1. 2(c)—The doctrine of merger contained in section 111 of the Transfer of Property Act is subject to section 2(c) which makes it inapplicable to leases created before the Act came into force.

Tajim Ali

Vs. Saijuddin Khan (1954) 6 DLR 25.

  1. 3—”Actionable claim” includes existing debts payable in future or assignments of benefits under contracts for the supply of future goods.

Kazi Abdul

Ali Vs. Nurul Amin (1955) 7 DLR 406.

—The words “conditional or contingent” mean that in case of debts or benefits accruing conditionally or contingently the immediate right to recover by action does not arise until the condition has been fulfilled or the contingency has occurred.   Ibid.

—The true test of determining the nature of the claim sought to be assigned should be to see that the claim when it does accrue partakes of the character of a debt or a beneficial interest in movable property not in the possession, either actual or constructive, of the claimant which can be recovered by an action.   Ibid.

—Beneficial interest in movable property—Right to claim the benefit of a contract.

Right to claim the benefit of a contract for future delivery of goods sold is a beneficial interest in movable property’ within the definition of actionable claim and as such assignable.   Ibid.

—A entered into a contract with B to do certain works; he also entered into a contract with C under which C agrees to finance A in the execution of his contract works on condition that his advances would be a first charge on the bills due plus certain interest.

Held: What A purported to assign was the right only to claim payment for works performed under the contract. This was not merely a right to sue for breach of contract but was an actionable claim. Ibid.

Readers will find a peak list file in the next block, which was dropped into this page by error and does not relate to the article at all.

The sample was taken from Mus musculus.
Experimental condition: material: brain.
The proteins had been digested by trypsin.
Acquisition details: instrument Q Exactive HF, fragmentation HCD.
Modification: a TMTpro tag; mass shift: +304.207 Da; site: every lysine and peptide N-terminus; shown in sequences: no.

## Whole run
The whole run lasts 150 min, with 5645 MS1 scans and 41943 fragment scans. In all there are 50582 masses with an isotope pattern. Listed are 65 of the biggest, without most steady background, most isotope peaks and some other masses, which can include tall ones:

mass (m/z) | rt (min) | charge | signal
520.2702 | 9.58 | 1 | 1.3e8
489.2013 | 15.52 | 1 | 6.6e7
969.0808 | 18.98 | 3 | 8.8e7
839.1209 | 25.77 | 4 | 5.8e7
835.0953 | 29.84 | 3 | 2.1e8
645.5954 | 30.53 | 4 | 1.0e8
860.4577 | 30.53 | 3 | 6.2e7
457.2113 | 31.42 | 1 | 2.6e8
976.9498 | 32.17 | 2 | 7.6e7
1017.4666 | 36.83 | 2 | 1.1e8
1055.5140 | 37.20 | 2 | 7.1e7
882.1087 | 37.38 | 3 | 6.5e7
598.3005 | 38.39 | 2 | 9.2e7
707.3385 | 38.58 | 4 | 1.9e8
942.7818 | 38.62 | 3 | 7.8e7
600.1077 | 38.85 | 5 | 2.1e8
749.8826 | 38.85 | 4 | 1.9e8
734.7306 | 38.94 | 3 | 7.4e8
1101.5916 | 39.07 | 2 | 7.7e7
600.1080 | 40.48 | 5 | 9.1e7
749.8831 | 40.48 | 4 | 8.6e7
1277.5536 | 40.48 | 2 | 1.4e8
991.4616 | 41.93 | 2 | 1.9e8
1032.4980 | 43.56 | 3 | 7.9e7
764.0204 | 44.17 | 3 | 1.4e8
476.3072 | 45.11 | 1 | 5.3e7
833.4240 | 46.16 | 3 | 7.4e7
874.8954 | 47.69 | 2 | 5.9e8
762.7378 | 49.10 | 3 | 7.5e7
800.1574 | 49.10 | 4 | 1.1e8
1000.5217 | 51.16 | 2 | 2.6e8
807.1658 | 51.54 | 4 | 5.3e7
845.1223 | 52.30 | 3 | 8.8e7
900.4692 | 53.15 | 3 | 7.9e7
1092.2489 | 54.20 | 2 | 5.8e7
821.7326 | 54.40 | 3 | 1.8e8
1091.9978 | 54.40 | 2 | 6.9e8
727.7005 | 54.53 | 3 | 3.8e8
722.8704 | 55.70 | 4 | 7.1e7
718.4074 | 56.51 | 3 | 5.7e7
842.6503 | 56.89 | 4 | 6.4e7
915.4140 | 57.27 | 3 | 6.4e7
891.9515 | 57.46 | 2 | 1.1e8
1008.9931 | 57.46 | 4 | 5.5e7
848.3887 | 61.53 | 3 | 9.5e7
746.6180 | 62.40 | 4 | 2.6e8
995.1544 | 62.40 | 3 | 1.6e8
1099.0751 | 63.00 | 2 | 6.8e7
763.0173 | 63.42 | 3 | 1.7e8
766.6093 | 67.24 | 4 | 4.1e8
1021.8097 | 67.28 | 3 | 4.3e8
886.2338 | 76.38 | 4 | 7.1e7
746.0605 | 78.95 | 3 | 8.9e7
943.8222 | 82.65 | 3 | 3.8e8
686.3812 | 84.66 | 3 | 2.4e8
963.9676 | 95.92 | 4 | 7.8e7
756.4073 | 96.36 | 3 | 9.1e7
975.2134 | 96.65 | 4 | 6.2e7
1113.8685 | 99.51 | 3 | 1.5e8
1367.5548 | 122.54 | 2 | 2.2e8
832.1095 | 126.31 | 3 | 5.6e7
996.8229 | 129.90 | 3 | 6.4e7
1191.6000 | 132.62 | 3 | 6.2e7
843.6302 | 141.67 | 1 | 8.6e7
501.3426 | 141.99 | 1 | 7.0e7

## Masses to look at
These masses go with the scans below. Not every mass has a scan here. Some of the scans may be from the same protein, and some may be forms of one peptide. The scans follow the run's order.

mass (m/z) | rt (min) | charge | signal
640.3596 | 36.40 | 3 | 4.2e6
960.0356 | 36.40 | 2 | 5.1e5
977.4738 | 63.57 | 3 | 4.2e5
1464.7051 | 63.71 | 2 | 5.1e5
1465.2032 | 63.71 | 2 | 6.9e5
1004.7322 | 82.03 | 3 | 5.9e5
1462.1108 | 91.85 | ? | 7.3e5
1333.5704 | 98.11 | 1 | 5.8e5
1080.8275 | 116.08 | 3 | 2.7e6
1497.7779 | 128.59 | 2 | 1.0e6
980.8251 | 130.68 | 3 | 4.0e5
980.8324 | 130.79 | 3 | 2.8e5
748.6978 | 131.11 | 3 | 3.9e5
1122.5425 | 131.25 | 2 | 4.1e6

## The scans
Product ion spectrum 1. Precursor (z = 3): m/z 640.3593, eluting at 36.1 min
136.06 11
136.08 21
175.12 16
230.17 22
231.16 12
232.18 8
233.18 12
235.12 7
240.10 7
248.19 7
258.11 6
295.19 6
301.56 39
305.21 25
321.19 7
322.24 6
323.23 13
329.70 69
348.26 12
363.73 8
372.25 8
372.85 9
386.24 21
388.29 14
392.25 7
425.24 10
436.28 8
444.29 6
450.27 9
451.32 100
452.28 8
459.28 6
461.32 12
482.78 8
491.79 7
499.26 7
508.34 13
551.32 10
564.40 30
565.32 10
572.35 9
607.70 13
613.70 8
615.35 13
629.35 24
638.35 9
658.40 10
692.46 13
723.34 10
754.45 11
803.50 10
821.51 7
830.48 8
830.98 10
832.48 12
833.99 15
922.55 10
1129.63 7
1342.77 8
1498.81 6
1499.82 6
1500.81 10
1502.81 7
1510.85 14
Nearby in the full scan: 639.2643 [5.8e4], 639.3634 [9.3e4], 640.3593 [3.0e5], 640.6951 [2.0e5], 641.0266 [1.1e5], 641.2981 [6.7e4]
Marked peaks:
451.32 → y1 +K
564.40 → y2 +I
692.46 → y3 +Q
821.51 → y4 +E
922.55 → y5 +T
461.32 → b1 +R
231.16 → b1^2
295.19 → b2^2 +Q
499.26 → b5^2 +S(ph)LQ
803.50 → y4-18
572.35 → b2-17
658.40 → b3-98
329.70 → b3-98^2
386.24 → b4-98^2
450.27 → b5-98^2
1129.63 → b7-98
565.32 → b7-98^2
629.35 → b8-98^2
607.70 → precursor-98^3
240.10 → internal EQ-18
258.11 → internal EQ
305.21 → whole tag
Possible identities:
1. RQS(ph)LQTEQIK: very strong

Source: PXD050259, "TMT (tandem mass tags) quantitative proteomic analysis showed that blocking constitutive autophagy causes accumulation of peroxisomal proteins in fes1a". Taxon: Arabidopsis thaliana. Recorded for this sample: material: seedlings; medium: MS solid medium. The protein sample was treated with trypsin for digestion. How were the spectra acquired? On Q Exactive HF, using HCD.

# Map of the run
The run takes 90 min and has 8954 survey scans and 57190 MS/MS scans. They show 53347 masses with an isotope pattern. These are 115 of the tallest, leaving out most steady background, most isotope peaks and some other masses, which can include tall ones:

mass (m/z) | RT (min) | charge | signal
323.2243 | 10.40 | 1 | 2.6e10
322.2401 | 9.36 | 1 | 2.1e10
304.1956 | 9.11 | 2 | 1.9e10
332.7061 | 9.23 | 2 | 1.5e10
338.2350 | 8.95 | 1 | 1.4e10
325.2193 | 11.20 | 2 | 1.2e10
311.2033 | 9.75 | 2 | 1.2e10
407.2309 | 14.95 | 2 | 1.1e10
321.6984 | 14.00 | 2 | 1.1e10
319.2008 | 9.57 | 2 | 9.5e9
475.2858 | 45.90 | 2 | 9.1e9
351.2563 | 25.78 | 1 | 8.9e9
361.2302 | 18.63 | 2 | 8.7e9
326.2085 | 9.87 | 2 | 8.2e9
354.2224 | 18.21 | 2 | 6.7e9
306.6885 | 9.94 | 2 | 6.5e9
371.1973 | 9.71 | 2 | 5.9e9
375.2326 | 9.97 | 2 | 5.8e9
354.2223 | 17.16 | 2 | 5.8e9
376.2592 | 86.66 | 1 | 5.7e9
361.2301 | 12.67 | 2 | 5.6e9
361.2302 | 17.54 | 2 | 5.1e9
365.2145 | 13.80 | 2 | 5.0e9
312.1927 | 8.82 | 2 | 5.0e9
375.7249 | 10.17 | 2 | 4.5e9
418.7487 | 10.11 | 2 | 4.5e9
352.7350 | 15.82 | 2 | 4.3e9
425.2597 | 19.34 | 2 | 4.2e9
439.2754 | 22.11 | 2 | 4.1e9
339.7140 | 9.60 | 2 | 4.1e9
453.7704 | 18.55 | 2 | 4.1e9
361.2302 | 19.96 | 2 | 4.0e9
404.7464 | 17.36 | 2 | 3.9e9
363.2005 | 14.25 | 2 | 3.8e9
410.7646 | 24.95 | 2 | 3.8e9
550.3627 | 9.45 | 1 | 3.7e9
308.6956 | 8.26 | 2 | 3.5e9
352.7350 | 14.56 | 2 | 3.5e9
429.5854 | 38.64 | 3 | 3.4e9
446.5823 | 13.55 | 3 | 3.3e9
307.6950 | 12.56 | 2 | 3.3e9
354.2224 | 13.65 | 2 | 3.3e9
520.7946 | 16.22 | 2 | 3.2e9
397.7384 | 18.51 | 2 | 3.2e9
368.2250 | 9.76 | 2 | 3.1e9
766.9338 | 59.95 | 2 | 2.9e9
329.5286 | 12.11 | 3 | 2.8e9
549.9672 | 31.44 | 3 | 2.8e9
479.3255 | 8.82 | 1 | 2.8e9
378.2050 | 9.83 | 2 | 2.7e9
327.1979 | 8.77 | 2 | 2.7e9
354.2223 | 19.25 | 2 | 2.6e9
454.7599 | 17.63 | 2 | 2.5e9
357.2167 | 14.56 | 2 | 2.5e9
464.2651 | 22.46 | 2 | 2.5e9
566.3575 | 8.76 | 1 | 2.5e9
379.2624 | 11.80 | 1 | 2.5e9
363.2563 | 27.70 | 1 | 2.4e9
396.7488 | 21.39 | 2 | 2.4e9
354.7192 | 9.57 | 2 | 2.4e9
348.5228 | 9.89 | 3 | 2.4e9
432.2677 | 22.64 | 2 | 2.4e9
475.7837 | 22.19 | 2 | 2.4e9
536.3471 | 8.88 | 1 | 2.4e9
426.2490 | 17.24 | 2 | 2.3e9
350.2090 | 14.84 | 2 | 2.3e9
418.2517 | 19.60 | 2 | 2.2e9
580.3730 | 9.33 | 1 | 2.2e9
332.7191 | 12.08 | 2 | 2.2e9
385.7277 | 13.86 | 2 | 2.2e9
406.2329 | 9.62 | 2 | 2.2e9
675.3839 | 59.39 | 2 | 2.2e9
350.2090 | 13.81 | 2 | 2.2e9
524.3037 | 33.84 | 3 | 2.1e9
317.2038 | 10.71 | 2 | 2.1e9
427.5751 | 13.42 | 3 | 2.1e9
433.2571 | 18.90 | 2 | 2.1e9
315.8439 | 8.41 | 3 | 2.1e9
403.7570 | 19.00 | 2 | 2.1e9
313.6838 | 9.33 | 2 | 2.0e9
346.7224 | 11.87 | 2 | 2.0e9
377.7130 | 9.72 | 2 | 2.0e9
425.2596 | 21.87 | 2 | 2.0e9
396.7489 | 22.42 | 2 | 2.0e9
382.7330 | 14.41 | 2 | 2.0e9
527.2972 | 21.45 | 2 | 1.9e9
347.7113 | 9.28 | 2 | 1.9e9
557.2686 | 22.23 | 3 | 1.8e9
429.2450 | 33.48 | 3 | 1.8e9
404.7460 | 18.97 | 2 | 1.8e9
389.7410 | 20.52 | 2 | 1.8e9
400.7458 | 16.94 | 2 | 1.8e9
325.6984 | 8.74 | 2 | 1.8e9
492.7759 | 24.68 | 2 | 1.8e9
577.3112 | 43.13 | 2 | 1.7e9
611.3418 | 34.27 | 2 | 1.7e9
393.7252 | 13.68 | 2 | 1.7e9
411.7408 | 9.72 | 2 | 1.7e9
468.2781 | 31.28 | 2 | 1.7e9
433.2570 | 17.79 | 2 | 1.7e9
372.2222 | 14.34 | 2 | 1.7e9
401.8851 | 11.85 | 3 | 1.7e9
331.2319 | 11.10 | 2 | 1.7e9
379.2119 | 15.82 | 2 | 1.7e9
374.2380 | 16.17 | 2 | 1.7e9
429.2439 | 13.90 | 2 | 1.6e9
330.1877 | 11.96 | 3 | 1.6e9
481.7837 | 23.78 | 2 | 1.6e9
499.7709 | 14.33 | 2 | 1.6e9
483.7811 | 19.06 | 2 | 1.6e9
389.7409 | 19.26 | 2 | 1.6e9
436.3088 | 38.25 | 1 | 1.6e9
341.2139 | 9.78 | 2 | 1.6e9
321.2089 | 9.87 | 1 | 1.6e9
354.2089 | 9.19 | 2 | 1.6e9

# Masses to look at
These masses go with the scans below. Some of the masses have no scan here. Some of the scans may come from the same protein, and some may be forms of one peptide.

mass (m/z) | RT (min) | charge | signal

—Attestation—Personal acknowledgement of signature: A personal acknowledgement of signature or mark as regards the execution of a deed by an executor within the meaning of the section may be either express or may even be inferred from conduct and it is sufficient if it is an acknowledgement of the execution of the deed.

Hari Kissan

Pandey Vs. Nageswari Debi (1956) 8 DLR 65.

—Valid attestation: It is sufficient for valid attestation, if the attesting witnesses received acknowledgement from the executants of the deed that he put his signature or mark on the deed though the attesting witnesses themselves did not see him do it.   Ibid.

—Registration is notice when the document is compulsorily registrable.

The doctrine of constructive notice by reason of registration applies only in the case of documents which are compulsorily registrable.


Chandra Vs. Purameswar Roy (1957) 9 DLR 476.



—Notice of registration of sale deed is a constructive notice unless proof is given to show that there was no such notice. Ibid.

—Whatever is notice enough to excite the attention of a man of ordinary prudence and called for further enquiry is, in equity, notice of all facts to the knowledge of which an enquiry suggested by such notice and prosecuted with due diligence would have led.

Dula Mia Vs.